The Vatican on Saturday ordered the overhaul of one of the Catholic Church’s largest and most influential organizations following an investigation into decades of sexual abuse by the group’s founder and systematic efforts to cover it up.
Mexican-born Father Marcial Maciel engaged in “very serious and objectively immoral behavior,” the Vatican said -- including fathering at least one child and sexually molesting boys and seminarians. The abuse dates to the 1950s and continued into the 1990s, years in which Maciel led a double life, protected by silence and obedience and his ability to sideline his accusers.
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A headline on an earlier version of this article indicated that the overhaul of the Legion of Christ applied only to Mexico. It applies worldwide.
Maciel, who died in 2008 at 87, founded the ultra-conservative Legion of Christ order in Mexico in 1941. Today, the Legionaries, as they are known, operate in nearly 40 countries with 800 priests, 2,600 seminarians and a lay branch, Regnum Christi, with more than 75,000 members. In Mexico, the group controls a vast network of schools and universities that preach traditional Catholic values.
In a lengthy and sternly worded statement, the Vatican said Saturday that Pope Benedict XVI will appoint a special envoy and a commission to oversee the “purification” of the order and the “re-definition” of its secretive, militaristic culture. Actions taken by the current Legion leadership will be scrutinized; but no specific sanctions were mentioned — amid widespread suspicion that at least some of the current leaders must have been aware of Maciel’s sins.
Saturday’s announcement follows an investigation in which a team of bishops fanned out across the globe on Benedict’s command. The process is called an “apostolic visitation,” and in this case the bishops interviewed more than 1,000 Legionaries and reviewed scores of documents. They reported to the Holy See Friday and Saturday, with Benedict sitting in on one of the briefings.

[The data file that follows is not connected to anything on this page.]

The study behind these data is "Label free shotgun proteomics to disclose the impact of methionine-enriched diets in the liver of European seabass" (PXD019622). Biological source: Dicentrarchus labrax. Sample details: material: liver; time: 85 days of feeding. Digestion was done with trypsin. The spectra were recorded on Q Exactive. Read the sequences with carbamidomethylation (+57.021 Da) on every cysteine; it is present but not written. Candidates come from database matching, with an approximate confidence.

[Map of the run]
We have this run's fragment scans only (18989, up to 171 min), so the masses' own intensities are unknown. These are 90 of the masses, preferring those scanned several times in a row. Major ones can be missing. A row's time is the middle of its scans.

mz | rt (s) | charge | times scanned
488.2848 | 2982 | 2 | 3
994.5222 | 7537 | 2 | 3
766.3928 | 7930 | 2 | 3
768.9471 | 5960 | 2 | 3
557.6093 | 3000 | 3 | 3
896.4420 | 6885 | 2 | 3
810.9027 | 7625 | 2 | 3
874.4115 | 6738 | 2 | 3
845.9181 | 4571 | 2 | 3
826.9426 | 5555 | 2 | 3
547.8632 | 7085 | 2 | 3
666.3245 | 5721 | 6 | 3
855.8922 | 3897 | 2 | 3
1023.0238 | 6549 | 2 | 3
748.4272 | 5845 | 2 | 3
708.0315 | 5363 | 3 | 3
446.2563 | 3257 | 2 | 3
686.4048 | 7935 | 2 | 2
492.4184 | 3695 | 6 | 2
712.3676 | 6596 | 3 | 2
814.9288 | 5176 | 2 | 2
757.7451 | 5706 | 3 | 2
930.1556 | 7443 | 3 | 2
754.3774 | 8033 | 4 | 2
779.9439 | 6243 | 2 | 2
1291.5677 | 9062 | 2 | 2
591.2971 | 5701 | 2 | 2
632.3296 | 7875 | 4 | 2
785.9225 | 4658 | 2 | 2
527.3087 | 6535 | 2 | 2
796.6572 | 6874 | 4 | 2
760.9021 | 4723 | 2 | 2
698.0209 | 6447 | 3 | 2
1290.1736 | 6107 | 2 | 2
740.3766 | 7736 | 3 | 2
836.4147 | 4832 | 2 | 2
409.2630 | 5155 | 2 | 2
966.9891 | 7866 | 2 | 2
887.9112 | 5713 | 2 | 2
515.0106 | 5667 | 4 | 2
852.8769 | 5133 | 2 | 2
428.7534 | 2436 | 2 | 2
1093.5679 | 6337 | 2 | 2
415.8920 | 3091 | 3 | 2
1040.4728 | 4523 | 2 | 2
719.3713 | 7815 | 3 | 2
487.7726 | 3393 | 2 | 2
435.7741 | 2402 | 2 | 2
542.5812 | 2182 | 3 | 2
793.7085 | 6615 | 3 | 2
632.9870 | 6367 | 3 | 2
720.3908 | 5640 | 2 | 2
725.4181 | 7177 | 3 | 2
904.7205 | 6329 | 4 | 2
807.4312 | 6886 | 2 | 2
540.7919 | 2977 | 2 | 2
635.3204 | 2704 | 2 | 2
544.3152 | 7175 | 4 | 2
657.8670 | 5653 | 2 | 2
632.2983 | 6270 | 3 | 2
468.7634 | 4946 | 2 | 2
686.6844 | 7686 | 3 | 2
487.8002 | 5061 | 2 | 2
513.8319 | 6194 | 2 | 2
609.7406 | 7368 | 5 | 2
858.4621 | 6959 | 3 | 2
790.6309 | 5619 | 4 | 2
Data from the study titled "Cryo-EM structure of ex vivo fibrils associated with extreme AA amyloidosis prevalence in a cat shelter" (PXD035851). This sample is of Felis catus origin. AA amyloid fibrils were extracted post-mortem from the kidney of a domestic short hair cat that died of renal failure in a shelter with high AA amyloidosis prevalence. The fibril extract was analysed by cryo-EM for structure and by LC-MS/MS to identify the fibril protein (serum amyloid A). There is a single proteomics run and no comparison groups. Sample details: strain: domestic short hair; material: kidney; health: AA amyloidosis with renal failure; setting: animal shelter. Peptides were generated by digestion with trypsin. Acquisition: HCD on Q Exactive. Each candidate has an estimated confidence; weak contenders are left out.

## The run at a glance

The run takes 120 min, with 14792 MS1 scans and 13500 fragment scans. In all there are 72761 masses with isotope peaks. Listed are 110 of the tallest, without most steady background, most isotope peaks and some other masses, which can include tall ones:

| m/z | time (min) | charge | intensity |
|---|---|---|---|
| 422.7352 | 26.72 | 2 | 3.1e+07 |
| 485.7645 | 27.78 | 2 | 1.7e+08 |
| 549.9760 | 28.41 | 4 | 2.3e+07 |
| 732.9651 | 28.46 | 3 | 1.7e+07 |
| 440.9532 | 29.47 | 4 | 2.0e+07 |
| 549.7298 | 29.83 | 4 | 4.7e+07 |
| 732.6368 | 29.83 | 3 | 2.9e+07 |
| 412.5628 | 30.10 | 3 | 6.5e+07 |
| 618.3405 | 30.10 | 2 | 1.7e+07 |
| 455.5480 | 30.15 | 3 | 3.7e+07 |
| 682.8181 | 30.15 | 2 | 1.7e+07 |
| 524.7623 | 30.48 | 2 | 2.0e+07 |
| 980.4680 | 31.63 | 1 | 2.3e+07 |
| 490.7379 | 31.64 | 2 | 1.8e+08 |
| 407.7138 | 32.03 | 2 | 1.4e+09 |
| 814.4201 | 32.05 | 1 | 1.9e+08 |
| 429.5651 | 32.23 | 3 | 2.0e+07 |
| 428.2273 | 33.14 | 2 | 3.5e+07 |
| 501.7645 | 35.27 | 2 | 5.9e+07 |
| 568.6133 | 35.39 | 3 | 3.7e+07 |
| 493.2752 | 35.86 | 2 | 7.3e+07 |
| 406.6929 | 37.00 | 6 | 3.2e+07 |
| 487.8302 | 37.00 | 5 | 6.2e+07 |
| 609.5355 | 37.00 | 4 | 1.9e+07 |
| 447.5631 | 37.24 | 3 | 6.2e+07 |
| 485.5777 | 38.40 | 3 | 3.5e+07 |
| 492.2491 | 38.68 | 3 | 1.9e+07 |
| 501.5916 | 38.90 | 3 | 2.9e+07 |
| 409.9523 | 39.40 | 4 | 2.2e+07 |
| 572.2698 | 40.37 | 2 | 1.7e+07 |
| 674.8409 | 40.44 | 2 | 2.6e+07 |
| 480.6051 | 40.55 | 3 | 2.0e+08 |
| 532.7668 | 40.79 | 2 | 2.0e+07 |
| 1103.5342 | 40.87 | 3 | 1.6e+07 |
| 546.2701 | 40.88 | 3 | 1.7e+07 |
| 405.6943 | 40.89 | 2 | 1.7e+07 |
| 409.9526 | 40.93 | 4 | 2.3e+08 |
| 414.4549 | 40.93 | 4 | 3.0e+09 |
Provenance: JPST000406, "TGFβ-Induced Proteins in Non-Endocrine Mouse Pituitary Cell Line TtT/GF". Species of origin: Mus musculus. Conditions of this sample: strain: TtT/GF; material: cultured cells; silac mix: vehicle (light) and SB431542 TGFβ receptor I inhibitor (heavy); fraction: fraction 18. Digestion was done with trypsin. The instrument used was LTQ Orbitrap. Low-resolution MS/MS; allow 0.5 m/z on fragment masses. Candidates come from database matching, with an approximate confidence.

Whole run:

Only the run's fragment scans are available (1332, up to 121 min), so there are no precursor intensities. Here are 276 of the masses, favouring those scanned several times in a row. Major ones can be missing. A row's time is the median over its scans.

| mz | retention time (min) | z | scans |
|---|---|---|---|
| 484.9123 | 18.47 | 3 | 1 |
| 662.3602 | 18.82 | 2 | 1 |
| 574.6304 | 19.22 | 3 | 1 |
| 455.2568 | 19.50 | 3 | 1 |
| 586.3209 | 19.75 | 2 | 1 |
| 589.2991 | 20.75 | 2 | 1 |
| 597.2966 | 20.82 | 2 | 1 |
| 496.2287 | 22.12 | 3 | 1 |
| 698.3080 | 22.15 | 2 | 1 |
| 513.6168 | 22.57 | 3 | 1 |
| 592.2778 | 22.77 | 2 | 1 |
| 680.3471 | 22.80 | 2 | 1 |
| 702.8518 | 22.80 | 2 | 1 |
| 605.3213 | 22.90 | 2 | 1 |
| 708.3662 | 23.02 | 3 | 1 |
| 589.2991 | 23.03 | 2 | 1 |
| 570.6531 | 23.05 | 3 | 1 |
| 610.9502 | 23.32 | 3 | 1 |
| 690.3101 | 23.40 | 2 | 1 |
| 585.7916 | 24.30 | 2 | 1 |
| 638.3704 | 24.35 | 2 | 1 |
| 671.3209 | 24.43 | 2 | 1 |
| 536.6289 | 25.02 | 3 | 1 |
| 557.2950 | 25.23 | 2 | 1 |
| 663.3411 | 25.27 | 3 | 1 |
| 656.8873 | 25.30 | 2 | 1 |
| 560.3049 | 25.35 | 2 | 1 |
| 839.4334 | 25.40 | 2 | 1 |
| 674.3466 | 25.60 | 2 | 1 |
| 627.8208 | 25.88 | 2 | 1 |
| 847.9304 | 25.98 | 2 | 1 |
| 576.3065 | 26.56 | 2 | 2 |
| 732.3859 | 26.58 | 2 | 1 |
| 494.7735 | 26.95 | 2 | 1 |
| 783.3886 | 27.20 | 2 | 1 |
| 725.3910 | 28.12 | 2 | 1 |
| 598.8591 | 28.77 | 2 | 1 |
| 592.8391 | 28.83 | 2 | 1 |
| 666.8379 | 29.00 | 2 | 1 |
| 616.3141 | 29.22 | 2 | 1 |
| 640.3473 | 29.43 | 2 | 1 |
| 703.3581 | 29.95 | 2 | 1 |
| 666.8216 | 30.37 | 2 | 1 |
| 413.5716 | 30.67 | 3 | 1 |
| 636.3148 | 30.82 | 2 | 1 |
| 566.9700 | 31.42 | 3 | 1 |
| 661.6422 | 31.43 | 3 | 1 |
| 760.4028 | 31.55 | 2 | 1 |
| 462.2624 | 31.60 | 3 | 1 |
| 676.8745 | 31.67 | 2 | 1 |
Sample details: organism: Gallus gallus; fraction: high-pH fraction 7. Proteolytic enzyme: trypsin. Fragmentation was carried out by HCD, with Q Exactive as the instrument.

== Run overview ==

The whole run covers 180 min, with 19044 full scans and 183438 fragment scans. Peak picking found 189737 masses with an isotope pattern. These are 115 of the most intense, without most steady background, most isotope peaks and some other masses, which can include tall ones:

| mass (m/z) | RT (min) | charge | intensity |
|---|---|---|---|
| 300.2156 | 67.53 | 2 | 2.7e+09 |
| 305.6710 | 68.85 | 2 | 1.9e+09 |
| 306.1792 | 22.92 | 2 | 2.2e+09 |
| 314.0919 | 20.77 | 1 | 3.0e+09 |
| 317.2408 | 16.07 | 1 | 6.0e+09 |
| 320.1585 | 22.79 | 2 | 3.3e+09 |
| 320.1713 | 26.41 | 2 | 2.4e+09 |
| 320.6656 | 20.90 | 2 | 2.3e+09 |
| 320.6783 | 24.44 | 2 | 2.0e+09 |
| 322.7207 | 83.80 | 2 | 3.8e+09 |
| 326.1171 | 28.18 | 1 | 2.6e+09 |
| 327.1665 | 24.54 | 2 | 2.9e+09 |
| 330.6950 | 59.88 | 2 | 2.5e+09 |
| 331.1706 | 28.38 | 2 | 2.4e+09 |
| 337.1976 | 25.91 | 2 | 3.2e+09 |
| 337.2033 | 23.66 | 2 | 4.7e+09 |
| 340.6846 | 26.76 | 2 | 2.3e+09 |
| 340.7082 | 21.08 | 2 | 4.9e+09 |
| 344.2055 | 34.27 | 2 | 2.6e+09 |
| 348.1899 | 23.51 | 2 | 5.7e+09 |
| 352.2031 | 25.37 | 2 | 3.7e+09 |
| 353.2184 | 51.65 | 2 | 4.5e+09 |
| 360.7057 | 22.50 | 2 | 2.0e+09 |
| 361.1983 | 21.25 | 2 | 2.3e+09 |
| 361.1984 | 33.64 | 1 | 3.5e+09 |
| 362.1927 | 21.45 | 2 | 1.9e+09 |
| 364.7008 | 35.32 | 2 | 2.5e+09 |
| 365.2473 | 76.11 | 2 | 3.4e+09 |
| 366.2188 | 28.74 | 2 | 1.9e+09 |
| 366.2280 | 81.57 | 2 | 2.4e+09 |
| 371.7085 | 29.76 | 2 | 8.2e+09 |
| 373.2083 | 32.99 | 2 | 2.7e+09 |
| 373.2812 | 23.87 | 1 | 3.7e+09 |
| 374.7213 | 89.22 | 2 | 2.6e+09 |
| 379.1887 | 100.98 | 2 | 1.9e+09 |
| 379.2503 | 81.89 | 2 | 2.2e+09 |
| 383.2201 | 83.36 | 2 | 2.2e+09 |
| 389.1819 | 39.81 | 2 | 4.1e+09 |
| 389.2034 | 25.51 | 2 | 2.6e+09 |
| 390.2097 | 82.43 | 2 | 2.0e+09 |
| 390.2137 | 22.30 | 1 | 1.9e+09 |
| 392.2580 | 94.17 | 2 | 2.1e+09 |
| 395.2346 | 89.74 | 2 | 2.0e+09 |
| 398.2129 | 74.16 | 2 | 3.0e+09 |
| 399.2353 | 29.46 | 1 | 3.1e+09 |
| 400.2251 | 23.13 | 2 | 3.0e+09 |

How the Vatican handled the Legion case has been watched closely as sexual abuse scandals erupt across Europe and other parts of the world. Benedict and other church leaders have been accused by victims and their advocates of failing to act with enough vigor to stop abuse and punish offending clergy.
Allegations had dogged Maciel for decades. But he was able to easily deflect them, branding his accusers as slandering liars and receiving unflagging support from the church hierarchy. Among his most devoted supporters was Pope John Paul II who admired Maciel because of his conservative fealty to doctrine and his ability to raise money and recruit priests. His influence was tied in part in his ability to ingratiate himself with Mexico’s millionaire elite, who contributed copiously to his cause.
Maciel “skillfully managed to build up an alibi to gain the trust, confidence and surrounding silence, and strengthen his role as charismatic founder,” the Vatican said. Living “a life devoid of scruples and of genuine religious feeling,” the statement continued, Maciel “created around himself a defense mechanism that made him untouchable for a long time.”
Those who “doubted his upright conduct” were disgraced or expelled, the Vatican said, under a misguided notion of wanting to protect the good works of the organization.
Benedict’s decision to restructure the Legion is far short of disbanding the organization, as some critics had demanded. The Vatican noted the “religious zeal” of rank-and-file Legionaries as something to be preserved.
A statement on the Legionaries’ website Saturday said they “thank the Holy Father and embrace his provisions with faith and obedience.”
The order’s spokesman in Mexico, Javier Bravo, did not return phone calls on Saturday. In March, he told The Times that the order would respect whatever decision the Holy See handed down. He acknowledged the disgrace that Maciel had become, saying the late priest “will have to be reconsidered as an instrument, rather than a model.”
Jose Barba, one of Maciel’s earliest and most vocal victims, said Saturday that the Vatican decision was important but inadequate because it did not address the church hierarchy’s role in facilitating Maciel.
“They never say that all of these crimes were possible because of a lack of supervision,” Barba told The Times.
The Vatican, in the statement, acknowledges the “hardships” faced by Maciel’s accusers through the years — when they were ostracized or ridiculed — and commends their “courage and perseverance to demand the truth.” But, Barba said, it does not recognize that it was the church hierarchy itself that often participated in discrediting the accusers.
“We were demanding truth, and justice,” he said.
Barba was one of a handful of Mexican seminary students who have come forward about having been sexually attacked by Maciel in the 1950s and ‘60s. They attempted to force Rome to launch an investigation and canonical trial of the priest in late 1990. But they got nowhere, thanks to Maciel’s many well-placed supporters.
Only in 2006 did Benedict, a year into his papacy, sanction Maciel by ordering he refrain from all priestly duties. He was by then 85.